Feeds

4G or 'faux G', it's a mealy-mouthed marketing mishmash

Verizon goes all-IP, AT&T hedges bets

New hybrid storage solutions

If you find yourself a bit unsure as to exactly what marketeers mean when they use the term "4G", you're not alone – telecom and research execs are equally unhappy with the fog surrounding that term.

"I'm not sure there is an exact definition," Mike Nielsen, Ciena's VP for Carrier Ethernet and Switching Solutions told The Reg when we asked for help defining 4G at a "Broadcom Brainstorming" event on Monday in downtown San Francisco.

To Nielsen, the term is broad enough to cover WiMAX, LTE, and other technologies. But seeing as how Ciena is a telco- and enterprise-level networking provider, he doesn't instinctively look at 4G from a user's perspective. "Pragmatically, for me," he said, "it's more when you're talking about hundreds of megabits to gigabits coming out of the cell tower."

Michael Howard, cofounder and principal analyst at Infonetics Research, noted that there is a 4G standard – presumably referring to the International Telecommunications Union's IMT-Advanced – but that hasn't stopped marketeers from muddying the waters. The confusion is enough to have caused his research group to use two definitions in their writings: "marketing 4G" and "standards 4G".

"LTE isn't even 4G. LTE Advanced is 4G," he said.

"Sprint started this marketing game of calling it 4G. The truth is, though, if you look at LTE bandwidths, you look at 4G bandwidths, and the HSPA+ bandwidths, they're the same," he said.

This usurpation of the term 4G for marketing purposes, Howard said, is not a worldwide problem, but a North American problem, thanks to Sprint.

Edward Doe, the product line director, of Broadcom's Network Switch Infrastructure and Networking Group, had another take on what he called "faux G" – that it's had a positive effect. "It's forced people to go to all IP," he said, speaking of telecom infrastructure.

"3G, and two-and-a-half G, and three-and-a-half G – all allowed for keeping the TDM backhaul," he said, referring to the Time Division Multiplexing system used in circuit-switched networks such as the Public Switched Telephone Network (PSTN).

But with the advent of 4G – or, for that matter faux G – telecoms are deciding that it's time to move beyond that legacy system, Doe said, and move to packet-switched IP backhauls. "It's really going to create a little bit of a waterfall, or a tidal wave, or a tsunami kind of effect on the backhaul," he said, quickly ratcheting up his liquid metaphor to describe the infrastructure upgrade effort and expense that telecoms face.

Howard noted that recent spending on backhaul equipment reflects that effort. "In the last three years the spending on backhaul equipment worldwide has moved from 80 per cent to 88 per cent, and this year to 91 per cent on IP Ethernet backhaul equipment," he said.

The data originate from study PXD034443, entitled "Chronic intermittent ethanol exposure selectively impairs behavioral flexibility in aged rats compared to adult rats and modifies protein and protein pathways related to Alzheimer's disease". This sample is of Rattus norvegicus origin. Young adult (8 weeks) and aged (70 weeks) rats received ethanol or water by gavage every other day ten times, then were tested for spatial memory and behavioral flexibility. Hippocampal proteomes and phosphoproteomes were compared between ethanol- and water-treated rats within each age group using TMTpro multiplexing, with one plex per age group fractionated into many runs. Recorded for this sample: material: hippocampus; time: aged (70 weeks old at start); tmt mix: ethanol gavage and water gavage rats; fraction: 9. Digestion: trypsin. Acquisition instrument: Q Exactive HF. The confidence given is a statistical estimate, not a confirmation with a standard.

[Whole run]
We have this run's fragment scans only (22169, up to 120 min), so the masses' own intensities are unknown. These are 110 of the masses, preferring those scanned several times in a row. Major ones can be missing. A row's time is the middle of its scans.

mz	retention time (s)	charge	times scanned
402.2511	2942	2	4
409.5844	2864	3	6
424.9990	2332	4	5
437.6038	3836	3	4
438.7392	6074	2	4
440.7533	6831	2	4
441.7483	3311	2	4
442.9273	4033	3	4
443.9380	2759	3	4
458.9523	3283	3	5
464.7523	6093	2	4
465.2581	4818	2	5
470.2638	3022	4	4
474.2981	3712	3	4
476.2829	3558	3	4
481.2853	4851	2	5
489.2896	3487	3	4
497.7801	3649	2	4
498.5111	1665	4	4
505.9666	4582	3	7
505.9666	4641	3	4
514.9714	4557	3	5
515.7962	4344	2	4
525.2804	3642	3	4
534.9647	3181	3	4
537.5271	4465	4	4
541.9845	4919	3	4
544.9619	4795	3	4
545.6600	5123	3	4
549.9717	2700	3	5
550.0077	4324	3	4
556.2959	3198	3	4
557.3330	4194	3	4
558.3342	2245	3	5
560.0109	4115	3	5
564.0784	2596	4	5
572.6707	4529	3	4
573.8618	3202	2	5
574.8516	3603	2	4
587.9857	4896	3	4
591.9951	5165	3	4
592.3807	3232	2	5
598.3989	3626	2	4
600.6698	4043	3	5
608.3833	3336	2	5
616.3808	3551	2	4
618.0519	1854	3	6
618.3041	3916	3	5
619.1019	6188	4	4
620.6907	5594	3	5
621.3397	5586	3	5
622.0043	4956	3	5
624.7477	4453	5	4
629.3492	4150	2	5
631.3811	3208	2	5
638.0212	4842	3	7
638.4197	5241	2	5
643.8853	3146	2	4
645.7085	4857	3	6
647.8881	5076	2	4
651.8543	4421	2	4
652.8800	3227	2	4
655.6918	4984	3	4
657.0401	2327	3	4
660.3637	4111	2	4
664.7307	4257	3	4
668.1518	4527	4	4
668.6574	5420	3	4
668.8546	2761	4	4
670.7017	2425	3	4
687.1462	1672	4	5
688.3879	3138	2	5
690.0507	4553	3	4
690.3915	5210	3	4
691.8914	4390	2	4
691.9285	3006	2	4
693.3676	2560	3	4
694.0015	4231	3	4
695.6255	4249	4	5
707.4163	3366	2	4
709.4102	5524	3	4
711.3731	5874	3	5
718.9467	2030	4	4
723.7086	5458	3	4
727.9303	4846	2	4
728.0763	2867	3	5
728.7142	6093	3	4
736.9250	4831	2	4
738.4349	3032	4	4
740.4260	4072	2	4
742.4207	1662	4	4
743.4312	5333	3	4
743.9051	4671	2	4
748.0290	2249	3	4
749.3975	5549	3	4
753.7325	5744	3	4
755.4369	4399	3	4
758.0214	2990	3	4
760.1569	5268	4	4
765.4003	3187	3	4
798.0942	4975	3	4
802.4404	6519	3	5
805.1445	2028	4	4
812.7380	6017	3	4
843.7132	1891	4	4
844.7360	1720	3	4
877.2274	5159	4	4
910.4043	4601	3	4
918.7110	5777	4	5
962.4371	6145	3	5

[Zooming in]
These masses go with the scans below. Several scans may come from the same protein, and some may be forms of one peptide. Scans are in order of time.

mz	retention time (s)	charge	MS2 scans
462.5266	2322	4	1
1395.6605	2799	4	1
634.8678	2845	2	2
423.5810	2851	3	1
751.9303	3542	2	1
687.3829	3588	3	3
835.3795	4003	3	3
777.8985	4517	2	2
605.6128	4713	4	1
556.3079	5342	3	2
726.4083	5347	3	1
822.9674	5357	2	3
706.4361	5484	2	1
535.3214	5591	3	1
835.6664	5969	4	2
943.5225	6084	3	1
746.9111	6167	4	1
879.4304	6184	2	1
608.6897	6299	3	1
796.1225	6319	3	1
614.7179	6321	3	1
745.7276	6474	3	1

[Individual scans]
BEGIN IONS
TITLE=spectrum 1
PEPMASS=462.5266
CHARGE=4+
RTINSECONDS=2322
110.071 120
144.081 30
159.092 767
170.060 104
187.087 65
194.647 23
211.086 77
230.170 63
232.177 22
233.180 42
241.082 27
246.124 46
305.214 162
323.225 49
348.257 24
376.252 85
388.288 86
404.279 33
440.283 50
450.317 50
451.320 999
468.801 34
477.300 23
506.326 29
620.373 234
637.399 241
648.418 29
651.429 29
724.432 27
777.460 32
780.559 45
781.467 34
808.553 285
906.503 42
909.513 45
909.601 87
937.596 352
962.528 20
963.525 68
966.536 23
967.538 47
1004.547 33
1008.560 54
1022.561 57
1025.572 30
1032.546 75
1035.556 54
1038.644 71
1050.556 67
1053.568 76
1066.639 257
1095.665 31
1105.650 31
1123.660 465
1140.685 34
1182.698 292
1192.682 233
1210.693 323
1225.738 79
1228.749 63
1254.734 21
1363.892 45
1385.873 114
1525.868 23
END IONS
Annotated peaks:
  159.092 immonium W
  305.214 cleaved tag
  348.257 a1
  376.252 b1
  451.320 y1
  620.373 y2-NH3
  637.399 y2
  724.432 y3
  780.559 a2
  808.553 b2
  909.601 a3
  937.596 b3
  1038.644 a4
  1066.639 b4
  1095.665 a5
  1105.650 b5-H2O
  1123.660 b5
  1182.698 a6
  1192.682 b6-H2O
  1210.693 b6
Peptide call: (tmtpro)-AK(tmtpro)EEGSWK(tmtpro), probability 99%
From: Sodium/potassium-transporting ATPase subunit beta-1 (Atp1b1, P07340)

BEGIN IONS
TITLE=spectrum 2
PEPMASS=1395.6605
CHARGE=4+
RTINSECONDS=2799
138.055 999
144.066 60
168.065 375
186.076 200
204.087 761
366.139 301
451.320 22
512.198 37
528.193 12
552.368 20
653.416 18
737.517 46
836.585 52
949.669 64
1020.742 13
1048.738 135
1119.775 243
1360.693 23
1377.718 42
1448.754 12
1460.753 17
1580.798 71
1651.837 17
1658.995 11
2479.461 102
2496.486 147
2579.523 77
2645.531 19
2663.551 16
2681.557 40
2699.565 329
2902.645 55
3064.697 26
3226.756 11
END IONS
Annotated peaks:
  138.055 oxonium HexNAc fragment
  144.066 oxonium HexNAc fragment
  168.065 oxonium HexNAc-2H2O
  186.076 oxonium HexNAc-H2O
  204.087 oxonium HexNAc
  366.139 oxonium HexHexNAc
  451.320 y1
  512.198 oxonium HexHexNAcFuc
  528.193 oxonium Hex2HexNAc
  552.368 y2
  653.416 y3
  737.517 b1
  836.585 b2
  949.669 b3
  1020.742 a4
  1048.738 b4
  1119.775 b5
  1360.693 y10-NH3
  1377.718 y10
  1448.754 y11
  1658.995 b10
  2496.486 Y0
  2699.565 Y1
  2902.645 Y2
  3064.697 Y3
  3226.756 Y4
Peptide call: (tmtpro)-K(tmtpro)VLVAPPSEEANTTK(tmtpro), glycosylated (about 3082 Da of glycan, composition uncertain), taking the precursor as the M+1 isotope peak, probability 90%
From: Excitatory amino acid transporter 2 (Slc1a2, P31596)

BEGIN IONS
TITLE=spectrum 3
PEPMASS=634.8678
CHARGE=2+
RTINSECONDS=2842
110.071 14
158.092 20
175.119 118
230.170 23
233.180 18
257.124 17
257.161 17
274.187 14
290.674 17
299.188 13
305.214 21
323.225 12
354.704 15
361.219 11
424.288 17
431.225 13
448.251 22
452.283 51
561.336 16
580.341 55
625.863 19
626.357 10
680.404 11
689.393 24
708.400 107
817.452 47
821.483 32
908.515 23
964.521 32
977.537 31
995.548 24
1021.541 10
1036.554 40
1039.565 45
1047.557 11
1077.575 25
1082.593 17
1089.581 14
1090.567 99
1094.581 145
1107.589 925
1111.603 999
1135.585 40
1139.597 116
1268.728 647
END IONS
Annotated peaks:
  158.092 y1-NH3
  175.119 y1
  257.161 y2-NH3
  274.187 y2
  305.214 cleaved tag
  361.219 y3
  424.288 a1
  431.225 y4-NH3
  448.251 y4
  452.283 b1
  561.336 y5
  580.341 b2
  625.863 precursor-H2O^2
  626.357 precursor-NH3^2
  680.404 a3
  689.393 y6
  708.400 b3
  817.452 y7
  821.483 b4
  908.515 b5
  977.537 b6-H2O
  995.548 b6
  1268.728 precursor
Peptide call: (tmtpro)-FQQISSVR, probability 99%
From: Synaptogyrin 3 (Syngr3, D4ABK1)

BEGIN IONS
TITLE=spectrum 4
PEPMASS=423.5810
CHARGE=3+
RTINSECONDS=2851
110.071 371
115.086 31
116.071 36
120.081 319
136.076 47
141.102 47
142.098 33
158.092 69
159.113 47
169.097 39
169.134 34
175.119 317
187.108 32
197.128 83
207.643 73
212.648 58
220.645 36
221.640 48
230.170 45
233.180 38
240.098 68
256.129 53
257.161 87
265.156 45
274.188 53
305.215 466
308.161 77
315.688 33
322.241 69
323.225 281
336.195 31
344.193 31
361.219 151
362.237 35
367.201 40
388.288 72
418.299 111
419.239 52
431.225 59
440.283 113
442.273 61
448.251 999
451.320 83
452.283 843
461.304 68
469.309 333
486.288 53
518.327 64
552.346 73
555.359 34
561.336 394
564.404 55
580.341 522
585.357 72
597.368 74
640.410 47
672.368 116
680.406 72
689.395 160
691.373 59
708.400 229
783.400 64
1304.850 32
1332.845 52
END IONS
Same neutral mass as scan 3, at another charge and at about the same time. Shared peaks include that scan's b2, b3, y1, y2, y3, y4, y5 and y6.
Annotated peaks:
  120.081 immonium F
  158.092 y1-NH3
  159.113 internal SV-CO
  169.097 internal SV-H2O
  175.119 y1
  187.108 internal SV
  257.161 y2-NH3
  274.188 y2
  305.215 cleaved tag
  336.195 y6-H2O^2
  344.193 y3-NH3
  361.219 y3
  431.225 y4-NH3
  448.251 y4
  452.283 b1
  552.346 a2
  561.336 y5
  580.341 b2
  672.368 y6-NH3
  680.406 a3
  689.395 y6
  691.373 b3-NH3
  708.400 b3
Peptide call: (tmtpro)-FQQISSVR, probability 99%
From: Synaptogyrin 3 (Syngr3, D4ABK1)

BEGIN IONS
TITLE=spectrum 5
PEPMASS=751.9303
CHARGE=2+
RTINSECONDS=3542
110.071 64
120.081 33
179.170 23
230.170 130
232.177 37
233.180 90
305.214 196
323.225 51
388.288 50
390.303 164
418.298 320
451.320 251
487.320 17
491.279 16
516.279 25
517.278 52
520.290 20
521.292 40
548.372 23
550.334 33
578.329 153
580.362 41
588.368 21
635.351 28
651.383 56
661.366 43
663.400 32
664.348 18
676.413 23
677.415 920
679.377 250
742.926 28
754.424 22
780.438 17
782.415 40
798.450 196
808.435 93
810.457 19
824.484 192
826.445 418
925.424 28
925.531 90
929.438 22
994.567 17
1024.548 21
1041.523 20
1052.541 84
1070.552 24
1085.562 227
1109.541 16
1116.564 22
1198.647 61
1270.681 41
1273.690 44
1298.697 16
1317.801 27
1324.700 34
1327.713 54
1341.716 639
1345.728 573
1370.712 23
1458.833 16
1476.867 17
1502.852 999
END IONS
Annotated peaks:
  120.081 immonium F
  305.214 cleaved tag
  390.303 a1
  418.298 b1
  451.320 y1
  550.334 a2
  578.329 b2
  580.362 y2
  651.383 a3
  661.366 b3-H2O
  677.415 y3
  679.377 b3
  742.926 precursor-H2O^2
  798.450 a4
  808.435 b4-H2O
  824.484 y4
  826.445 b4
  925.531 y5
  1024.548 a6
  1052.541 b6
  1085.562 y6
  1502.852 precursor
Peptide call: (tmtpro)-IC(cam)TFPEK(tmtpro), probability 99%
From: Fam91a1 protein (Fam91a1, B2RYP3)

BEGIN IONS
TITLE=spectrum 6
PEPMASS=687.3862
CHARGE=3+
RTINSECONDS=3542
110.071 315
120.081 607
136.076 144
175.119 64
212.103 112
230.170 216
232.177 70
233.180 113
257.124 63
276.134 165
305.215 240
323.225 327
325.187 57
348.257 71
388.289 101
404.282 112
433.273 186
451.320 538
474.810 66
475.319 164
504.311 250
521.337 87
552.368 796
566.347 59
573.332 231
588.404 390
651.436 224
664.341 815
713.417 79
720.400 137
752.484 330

Although some of that spending is on microwave equipment upon which you can run TDM and Ethernet at the same time, the trend is clear. Verizon, for example, is moving totally to an IP backhaul. AT&T, and the other hand, is going with a hybrid system, with voice and data running over a packet-based system, but with a TDM system running in parallel to handle such matters as packet timing.

"Since they own a bunch of them," Howard said," they're just going to keep their T1s, do the timing there, and then do the packets." According to Howard, AT&T doesn't know how long this hybrid arrangement will hold up, but they're estimating "somewhere around 2015, 16, 17."

By then, we may all have settled on exactly what 4G means. ®

Secure remote control for conventional and virtual desktops

More from The Register

next story
Phones 4u slips into administration after EE cuts ties with Brit mobe retailer
More than 5,500 jobs could be axed if rescue mission fails
'Serious flaws in the Vertigan report' says broadband boffin
Report 'fails reality test' , is 'simply wrong' and offers ''convenient' justification for FTTN says Rod Tucker
This flashlight app requires: Your contacts list, identity, access to your camera...
Who us, dodgy? Vast majority of mobile apps fail privacy test
Apple Watch will CONQUER smartwatch world – analysts
After Applelocalypse, other wristputers will get stuck in
Shades of Mannesmann: Vodafone should buy T-Mobile US
Biting the bullet would let Blighty-based biz flip the bird at AT&T
Drag queens: Oh, don't be so bitchy, Facebook! Let us use our stage names
Handbags at dawn over free content ad network's ID policy
Blockbuster book lays out the first 20 years of the Smartphone Wars
Symbian's David Wood bares all. Not for the faint hearted
prev story

Whitepapers

Providing a secure and efficient Helpdesk
A single remote control platform for user support is be key to providing an efficient helpdesk. Retain full control over the way in which screen and keystroke data is transmitted.
Top 5 reasons to deploy VMware with Tegile
Data demand and the rise of virtualization is challenging IT teams to deliver storage performance, scalability and capacity that can keep up, while maximizing efficiency.
Reg Reader Research: SaaS based Email and Office Productivity Tools
Read this Reg reader report which provides advice and guidance for SMBs towards the use of SaaS based email and Office productivity tools.
Security for virtualized datacentres
Legacy security solutions are inefficient due to the architectural differences between physical and virtual environments.
Secure remote control for conventional and virtual desktops
Balancing user privacy and privileged access, in accordance with compliance frameworks and legislation. Evaluating any potential remote control choice.